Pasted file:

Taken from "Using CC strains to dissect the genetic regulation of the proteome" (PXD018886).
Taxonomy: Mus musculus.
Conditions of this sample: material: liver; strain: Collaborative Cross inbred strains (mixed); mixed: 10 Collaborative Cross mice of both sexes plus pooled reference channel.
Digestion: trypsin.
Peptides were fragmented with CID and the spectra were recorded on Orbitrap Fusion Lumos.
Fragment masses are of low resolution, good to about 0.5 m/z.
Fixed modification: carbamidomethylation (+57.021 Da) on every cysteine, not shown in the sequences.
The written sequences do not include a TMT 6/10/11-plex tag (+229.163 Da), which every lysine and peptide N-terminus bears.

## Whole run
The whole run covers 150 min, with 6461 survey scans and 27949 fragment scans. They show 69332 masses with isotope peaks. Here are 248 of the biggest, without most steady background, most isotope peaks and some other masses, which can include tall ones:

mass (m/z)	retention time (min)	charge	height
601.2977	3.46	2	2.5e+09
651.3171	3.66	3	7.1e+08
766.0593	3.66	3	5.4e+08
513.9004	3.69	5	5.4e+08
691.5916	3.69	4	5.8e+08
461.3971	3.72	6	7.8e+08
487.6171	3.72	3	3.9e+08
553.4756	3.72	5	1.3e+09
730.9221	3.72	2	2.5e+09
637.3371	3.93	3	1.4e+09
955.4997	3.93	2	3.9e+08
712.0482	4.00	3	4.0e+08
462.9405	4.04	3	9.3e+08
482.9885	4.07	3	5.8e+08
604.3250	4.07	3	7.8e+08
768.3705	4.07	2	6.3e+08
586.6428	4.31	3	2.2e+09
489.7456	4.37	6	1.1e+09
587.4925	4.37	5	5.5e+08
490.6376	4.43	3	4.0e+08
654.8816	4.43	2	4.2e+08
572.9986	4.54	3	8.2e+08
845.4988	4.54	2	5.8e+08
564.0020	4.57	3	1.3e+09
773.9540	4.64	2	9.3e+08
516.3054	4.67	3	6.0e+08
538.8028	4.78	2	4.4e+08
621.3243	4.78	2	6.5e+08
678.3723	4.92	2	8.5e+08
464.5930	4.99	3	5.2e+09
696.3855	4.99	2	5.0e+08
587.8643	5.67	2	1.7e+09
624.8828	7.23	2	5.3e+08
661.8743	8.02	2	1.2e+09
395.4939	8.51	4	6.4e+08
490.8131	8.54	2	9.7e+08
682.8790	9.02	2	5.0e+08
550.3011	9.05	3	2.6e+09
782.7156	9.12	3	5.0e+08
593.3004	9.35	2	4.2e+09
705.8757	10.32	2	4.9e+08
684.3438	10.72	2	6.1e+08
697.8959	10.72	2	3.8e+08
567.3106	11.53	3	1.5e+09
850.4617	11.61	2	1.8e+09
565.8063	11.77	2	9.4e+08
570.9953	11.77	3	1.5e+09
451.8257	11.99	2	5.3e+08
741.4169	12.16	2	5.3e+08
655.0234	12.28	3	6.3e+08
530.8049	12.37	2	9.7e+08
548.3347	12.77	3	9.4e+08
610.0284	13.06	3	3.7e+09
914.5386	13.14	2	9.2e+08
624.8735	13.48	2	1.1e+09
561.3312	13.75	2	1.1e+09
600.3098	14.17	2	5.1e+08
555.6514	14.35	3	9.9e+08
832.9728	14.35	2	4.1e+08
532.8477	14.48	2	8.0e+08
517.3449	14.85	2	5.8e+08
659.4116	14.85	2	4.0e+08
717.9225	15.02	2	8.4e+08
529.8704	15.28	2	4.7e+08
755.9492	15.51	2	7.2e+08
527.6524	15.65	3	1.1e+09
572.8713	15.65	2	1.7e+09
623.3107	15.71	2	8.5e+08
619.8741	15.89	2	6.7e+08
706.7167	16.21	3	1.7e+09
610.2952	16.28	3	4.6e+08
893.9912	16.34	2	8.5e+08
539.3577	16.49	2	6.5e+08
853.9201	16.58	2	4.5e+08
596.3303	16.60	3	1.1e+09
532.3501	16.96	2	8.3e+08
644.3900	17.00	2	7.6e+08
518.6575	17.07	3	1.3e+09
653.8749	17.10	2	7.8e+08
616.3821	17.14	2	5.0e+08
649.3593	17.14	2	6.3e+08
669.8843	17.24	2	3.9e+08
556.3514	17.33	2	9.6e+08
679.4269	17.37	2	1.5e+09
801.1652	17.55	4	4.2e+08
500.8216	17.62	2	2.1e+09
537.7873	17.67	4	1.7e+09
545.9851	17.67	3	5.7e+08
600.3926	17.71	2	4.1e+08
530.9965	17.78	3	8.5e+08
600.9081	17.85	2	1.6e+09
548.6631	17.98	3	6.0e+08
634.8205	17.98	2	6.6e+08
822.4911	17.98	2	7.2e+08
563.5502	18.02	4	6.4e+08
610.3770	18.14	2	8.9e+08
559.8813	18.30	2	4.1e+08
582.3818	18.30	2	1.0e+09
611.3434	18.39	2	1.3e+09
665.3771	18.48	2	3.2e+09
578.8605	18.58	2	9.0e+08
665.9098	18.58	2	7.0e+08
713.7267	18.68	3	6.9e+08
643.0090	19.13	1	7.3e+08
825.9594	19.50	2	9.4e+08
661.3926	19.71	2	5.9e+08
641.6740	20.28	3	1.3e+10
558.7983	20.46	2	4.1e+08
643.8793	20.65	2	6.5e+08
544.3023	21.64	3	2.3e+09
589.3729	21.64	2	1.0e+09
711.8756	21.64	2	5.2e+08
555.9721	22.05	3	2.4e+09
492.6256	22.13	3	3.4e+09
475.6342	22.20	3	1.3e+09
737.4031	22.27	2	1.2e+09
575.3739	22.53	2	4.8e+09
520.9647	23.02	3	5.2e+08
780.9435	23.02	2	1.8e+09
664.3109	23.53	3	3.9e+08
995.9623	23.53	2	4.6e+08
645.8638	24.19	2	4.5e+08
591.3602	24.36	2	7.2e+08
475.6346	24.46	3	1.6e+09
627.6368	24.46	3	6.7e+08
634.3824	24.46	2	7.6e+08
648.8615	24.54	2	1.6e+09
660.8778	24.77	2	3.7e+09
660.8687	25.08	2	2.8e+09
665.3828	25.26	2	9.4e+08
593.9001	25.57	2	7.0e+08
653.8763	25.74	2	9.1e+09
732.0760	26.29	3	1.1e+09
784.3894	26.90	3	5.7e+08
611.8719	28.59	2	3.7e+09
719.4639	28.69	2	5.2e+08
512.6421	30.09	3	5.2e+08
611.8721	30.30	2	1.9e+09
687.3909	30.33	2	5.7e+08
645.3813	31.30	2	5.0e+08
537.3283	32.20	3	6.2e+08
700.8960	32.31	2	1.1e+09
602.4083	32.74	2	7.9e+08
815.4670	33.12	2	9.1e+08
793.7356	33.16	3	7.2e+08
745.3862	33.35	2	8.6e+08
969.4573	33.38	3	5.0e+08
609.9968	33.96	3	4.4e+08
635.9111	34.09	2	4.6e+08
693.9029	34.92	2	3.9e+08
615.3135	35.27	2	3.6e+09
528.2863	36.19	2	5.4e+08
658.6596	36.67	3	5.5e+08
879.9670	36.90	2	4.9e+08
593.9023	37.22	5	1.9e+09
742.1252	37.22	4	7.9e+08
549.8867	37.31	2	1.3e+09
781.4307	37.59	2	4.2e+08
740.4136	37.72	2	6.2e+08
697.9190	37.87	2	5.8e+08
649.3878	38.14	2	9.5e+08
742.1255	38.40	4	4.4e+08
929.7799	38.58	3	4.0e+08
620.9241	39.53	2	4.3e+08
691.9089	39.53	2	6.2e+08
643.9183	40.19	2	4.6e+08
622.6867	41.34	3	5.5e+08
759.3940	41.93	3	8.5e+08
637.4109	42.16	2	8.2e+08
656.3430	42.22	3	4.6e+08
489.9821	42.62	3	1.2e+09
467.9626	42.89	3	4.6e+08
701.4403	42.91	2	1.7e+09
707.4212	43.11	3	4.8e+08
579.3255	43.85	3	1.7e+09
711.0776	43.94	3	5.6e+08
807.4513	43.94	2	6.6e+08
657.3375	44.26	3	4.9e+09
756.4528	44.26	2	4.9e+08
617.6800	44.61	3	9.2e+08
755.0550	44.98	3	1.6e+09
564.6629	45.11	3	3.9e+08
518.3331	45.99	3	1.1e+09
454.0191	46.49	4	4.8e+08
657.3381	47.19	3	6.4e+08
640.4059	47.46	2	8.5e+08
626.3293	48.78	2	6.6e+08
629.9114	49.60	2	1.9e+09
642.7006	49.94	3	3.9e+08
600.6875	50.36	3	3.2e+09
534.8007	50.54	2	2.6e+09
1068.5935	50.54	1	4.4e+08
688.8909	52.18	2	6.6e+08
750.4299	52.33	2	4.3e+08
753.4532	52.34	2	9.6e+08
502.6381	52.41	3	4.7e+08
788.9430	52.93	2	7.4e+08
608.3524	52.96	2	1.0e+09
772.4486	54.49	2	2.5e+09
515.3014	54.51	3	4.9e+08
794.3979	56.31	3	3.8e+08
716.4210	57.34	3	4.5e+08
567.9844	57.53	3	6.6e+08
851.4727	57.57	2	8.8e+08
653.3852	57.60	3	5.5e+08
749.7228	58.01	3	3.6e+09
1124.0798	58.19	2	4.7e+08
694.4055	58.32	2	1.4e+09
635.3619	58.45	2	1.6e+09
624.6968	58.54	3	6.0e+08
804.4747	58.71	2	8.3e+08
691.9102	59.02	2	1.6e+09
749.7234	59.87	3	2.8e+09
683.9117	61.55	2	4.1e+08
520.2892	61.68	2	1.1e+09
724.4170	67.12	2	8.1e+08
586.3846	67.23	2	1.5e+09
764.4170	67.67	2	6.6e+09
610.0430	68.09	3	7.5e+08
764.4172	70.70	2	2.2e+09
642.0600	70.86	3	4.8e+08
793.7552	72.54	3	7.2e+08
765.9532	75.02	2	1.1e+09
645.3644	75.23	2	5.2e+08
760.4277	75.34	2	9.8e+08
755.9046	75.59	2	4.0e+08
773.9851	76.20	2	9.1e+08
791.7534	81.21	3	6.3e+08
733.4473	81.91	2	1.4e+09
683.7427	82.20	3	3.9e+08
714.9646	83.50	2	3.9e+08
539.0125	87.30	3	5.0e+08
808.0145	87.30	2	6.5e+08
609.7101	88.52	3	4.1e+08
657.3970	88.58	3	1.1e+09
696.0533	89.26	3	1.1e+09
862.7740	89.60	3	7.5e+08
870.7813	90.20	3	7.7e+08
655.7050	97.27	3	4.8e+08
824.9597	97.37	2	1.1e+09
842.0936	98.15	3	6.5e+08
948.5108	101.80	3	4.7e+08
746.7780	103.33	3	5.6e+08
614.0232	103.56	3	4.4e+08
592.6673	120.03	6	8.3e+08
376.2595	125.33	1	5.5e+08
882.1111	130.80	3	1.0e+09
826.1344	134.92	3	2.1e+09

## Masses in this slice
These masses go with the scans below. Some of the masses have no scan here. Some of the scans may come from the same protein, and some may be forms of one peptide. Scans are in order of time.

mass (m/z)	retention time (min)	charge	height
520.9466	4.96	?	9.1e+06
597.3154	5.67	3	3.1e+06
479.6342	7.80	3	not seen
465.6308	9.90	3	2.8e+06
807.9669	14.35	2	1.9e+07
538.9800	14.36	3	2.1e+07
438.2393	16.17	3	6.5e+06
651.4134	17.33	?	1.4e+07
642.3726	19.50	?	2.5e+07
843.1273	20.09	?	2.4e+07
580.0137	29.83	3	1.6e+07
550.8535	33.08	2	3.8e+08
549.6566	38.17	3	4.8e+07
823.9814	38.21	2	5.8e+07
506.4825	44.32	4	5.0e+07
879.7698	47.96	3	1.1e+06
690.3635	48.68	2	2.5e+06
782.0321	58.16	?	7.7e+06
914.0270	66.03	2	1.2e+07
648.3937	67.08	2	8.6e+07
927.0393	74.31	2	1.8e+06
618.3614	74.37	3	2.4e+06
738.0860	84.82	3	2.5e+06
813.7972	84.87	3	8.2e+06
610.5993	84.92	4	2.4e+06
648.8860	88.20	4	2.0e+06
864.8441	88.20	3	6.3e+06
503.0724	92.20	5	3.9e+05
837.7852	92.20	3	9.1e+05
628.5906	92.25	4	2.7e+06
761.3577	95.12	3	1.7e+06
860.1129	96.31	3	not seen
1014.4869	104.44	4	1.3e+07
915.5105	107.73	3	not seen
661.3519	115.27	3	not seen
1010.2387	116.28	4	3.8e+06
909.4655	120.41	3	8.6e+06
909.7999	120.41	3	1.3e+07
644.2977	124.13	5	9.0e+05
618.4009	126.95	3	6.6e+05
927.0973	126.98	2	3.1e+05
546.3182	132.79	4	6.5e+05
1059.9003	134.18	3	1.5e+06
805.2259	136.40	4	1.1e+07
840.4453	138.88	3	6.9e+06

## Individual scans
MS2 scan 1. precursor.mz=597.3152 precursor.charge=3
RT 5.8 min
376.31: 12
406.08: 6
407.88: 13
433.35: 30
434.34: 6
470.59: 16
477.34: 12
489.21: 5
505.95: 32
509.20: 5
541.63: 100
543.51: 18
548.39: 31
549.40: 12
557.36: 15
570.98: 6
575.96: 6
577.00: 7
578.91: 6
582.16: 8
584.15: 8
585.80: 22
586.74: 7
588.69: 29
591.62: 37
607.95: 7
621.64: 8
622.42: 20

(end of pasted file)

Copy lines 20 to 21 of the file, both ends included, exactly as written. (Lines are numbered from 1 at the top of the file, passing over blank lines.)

730.9221	3.72	2	2.5e+09
637.3371	3.93	3	1.4e+09